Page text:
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AT90S8515

Number format conversion AVR-Assembler


Converting numbers is very often used in assembler, because processors prefer calculating in binary, while people on a terminal prefer decimal numbers. If one has to communicate from within an assembler routine with one of the human species, number conversion is a must. This page provides some basic know how on number conversion. Learn a bit more in detail, how conversion between different number systems is done.

For those who prefer going directly to the source code, here is the link to the HTML version and the link to the asm version of the source code.

Number format basics

The number systems discussed here ar: So far the number format basics.

General rules of the assembler routines

The AVR assembler software for conversion has to be somehow flexible to apply in different situations. So it is better to spent some thinking before writing it. I have adopted some rules in writing this source code. Here are the rules:

From ASCII to binary

The routine AscToBin2 is suitable for converting ASCII-coded numbers in buffers. It reads over leading blanks and zeros and stops conversion on the first non-decimal digit read. The length of the number is limited to the 16-bit long result registers. Numbers that exceed 65,535 cause an error with the T-flag set and Z placed on the first digit that exceeds the 16-bit limit.

If the length of the ASCII number is exactly five digits, you can use the routine Asc5ToBin2. Every illegal character causes an error, except leading blanks and zeros.

Conversion is done from the left to the right of the number. Each additional digit causes a multiplication of the result by 10, followed by adding the digit to the result. The routine is somewhat slow due to the multiplication by 10. There sure are quicker methods to do the conversion job. But this one is easy to understand.

From BCD to binary

Conversion of BCDs to binary is similiar to ASCII conversion, so we do not discuss this routine in detail. See the source code of this routine for additional comments.

Binary multiplication by 10

This routine Bin1Mul10 multiplies a 16-bit-binary in rBin1H:L by 10. To do that, the binary is copied to another location, added two times with itself, then the copy is added, and another addition with itself yields the tenfold. As during each step of adding an overflow of the 16-bit-binary can occur, the detection of the overflow and the following reaction cause the most time and code of that routine. If you are fine without that level of error detection and if you don't care if your result is ok or if you prefer error detection a different way, you can skip the parts of the routine that branch around. The code will be much shorter and faster then.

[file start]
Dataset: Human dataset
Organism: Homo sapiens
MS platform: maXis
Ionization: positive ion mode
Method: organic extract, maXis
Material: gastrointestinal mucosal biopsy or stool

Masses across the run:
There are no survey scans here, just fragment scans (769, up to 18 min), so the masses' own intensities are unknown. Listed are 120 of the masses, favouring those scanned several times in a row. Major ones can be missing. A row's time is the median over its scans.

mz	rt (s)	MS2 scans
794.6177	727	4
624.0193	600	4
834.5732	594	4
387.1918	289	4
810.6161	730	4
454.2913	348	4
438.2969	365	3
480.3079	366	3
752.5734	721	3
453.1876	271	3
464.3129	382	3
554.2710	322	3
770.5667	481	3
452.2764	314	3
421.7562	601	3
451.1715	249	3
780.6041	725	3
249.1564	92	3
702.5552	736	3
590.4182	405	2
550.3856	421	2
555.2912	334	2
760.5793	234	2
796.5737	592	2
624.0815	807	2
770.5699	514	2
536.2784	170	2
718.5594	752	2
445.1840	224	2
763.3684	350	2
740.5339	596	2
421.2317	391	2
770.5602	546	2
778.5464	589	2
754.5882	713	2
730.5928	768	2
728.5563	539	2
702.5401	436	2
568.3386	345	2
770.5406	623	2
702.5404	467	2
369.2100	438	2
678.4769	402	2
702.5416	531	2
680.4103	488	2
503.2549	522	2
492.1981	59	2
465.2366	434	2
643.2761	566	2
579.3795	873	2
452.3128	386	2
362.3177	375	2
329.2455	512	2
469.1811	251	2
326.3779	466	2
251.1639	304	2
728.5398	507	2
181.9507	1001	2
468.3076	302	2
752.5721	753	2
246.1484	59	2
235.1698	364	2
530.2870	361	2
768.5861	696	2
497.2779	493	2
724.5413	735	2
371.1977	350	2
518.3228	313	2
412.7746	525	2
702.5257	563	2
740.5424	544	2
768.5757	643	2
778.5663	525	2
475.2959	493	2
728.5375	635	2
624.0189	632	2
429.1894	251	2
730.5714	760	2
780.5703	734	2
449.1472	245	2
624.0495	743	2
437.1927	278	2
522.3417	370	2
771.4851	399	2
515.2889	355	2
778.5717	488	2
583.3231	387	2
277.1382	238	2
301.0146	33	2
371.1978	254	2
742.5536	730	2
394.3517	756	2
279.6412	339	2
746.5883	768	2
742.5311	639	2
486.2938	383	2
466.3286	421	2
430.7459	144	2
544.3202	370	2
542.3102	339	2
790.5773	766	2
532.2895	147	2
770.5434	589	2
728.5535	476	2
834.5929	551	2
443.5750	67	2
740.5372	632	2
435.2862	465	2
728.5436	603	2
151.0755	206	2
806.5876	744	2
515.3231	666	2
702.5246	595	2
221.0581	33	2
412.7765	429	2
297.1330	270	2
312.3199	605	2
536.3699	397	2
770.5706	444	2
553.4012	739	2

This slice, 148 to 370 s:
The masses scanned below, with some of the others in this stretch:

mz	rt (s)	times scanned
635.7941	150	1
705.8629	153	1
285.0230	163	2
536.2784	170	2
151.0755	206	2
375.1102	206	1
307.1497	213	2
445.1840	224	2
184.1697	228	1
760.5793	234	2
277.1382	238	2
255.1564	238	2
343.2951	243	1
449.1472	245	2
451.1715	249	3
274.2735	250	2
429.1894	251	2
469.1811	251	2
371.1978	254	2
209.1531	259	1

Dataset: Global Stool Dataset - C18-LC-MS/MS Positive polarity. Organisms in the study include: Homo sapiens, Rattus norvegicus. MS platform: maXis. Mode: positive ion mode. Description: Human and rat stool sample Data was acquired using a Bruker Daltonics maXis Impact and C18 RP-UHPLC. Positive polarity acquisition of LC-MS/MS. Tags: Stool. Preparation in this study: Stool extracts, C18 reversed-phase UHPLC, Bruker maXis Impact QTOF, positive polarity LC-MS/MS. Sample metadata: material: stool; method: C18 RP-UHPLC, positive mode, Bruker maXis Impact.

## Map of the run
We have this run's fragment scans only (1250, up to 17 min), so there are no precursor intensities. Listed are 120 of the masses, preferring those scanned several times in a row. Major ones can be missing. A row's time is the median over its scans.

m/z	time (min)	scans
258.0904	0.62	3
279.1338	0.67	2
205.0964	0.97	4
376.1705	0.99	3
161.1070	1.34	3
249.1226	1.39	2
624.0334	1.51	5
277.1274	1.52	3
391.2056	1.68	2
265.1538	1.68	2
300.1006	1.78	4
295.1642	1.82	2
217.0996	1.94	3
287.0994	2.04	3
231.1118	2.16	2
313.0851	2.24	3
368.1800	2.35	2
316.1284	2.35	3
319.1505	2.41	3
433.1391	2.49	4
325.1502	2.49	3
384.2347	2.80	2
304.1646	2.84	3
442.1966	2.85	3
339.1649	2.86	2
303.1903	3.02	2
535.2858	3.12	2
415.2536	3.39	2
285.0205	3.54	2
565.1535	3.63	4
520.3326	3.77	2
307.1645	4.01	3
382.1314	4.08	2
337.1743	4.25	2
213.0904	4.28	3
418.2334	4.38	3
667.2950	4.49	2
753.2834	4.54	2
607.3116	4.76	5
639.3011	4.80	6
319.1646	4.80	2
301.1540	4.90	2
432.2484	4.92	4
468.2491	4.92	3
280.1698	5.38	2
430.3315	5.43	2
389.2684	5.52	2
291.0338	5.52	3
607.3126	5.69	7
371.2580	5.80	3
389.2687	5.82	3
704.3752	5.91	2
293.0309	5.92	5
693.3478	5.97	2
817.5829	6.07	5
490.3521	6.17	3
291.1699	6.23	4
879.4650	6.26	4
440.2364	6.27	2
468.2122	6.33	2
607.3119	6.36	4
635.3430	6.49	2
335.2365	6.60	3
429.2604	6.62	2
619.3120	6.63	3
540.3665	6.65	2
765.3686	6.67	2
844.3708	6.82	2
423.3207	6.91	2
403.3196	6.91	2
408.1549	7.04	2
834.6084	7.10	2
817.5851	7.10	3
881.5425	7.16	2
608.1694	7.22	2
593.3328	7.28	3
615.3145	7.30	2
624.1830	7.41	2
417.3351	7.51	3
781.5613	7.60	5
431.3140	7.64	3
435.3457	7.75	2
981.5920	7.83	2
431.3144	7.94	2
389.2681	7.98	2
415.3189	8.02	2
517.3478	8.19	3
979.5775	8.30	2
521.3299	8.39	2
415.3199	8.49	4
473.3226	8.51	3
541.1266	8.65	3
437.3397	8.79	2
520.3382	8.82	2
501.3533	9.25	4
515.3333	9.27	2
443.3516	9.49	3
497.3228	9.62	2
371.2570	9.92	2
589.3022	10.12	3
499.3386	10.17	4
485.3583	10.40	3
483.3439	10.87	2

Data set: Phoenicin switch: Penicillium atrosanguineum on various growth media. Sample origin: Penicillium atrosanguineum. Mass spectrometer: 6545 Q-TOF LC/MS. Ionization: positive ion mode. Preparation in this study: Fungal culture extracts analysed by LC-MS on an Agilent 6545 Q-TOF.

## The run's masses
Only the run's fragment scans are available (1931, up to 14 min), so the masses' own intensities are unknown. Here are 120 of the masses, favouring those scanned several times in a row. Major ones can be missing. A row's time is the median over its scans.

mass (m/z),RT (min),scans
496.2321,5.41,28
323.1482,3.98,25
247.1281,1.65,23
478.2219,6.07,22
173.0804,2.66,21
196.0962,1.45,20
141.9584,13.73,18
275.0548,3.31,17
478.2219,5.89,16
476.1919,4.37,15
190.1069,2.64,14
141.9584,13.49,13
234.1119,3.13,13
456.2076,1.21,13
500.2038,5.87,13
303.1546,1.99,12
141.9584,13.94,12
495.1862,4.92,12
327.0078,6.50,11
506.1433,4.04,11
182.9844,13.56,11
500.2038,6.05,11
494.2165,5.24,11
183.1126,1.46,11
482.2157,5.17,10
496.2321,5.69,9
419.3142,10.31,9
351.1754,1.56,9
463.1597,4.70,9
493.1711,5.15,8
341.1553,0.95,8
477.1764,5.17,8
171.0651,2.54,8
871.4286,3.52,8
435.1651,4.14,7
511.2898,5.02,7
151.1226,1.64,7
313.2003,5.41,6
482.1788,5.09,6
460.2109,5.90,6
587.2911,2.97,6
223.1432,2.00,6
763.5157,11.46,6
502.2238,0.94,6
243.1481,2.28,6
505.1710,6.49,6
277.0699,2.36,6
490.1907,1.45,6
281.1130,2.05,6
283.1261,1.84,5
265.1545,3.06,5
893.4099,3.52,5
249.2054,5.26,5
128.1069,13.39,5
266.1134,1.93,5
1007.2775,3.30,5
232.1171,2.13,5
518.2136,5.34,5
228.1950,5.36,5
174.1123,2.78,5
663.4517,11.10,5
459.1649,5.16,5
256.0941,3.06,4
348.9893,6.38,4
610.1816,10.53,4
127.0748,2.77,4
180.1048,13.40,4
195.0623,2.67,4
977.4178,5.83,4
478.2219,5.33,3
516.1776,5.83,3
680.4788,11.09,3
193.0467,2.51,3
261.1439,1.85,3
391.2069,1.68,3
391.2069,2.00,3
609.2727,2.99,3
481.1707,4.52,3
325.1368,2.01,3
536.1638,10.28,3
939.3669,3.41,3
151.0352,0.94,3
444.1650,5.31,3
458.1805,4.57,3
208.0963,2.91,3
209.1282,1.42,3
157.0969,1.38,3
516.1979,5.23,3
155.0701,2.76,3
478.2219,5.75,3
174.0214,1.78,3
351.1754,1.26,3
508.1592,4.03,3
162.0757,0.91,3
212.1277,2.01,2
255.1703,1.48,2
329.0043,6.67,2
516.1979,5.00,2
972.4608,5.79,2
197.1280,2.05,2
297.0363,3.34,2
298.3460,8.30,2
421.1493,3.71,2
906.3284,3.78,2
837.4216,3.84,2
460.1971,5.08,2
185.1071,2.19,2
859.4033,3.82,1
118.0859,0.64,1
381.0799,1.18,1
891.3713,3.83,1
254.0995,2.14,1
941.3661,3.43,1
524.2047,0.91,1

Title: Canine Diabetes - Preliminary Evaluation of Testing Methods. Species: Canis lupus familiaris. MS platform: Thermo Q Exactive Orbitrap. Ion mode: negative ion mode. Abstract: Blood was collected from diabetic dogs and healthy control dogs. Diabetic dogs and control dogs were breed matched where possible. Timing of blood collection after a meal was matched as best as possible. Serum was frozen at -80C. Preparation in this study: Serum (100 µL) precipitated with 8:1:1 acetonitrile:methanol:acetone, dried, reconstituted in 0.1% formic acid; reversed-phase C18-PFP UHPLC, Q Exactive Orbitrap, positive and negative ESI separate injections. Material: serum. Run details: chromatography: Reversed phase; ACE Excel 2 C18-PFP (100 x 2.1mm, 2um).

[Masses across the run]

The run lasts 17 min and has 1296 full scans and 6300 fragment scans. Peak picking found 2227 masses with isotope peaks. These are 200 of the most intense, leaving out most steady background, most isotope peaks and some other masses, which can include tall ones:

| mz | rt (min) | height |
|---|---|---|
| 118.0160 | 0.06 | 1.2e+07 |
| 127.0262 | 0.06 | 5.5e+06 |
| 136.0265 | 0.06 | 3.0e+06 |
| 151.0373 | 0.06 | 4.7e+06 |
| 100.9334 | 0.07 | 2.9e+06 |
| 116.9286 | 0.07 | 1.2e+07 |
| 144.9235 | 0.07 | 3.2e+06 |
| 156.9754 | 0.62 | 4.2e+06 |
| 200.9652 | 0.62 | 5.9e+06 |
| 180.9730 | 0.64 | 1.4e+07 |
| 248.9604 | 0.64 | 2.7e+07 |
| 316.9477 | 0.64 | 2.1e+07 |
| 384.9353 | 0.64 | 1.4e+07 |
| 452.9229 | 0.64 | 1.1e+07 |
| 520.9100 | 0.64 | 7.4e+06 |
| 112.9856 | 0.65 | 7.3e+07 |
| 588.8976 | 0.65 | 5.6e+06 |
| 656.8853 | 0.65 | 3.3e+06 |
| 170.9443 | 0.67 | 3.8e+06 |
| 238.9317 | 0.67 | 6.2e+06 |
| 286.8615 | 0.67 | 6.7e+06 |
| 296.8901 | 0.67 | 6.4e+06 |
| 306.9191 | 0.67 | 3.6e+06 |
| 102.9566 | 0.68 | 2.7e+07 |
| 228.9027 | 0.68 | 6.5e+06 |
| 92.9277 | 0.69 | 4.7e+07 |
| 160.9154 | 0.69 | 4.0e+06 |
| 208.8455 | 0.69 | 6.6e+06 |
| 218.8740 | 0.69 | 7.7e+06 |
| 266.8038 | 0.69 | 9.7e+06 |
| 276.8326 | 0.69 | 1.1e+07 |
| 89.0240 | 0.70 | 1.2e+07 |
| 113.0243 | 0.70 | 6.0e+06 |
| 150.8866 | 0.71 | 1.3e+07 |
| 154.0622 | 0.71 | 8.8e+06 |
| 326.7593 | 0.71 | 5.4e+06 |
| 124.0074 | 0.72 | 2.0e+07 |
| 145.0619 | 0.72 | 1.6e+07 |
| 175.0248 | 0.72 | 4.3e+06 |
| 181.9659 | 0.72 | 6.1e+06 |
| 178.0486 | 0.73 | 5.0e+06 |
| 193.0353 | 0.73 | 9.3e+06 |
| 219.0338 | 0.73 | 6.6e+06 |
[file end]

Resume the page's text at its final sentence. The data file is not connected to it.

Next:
From binary to ASCII

Conversion from binary to ASCII is done in the routine Bin2ToAsc5. The result is generally five digits long. The conversion is done by a call to the subroutine Bin2ToBcd5. This is discussed more in detail below.

If you use the routine Bin2ToAsc instead, the routine returns with the pointer Z on the first non-zero digit and the number of remaining digits in rBin2L. This is convenient if you have to send the result via SIO to the man behind the terminal without boring him with leading blanks.

From binary to BCD

Bin2ToBcd5 converts the binary in rBin1H:L to decimal BCD. This conversion is a bit long in code and required time, but sure easier to understand than others. The conversion is done by repeated subtraction of binary representations of the decimal numbers 10,000, 1,000, 100 and 10. Only the remaining one's are treated different!

From binary to Hex

The routine Bin2ToHex4 produces a four digit Hex-ASCII number from a 16-bit binary in rBin1H:L. Such hex numbers are somewhat easier to read and remember than the binary original. How would you spell 1011011001011110? Hex B65E is a little bit more convenient to remember, nearly like the decimal equivalent 46686.

The routine converts the hex digits A to F in capital letters. If you more like a to f, change the source code accordingly.

From hex to binary

With Hex4ToBin2 the conversion goes the other way round. Because illegal (non-hex) digits can occur, some code is necessary to detect those errors and signal them in the T-flag.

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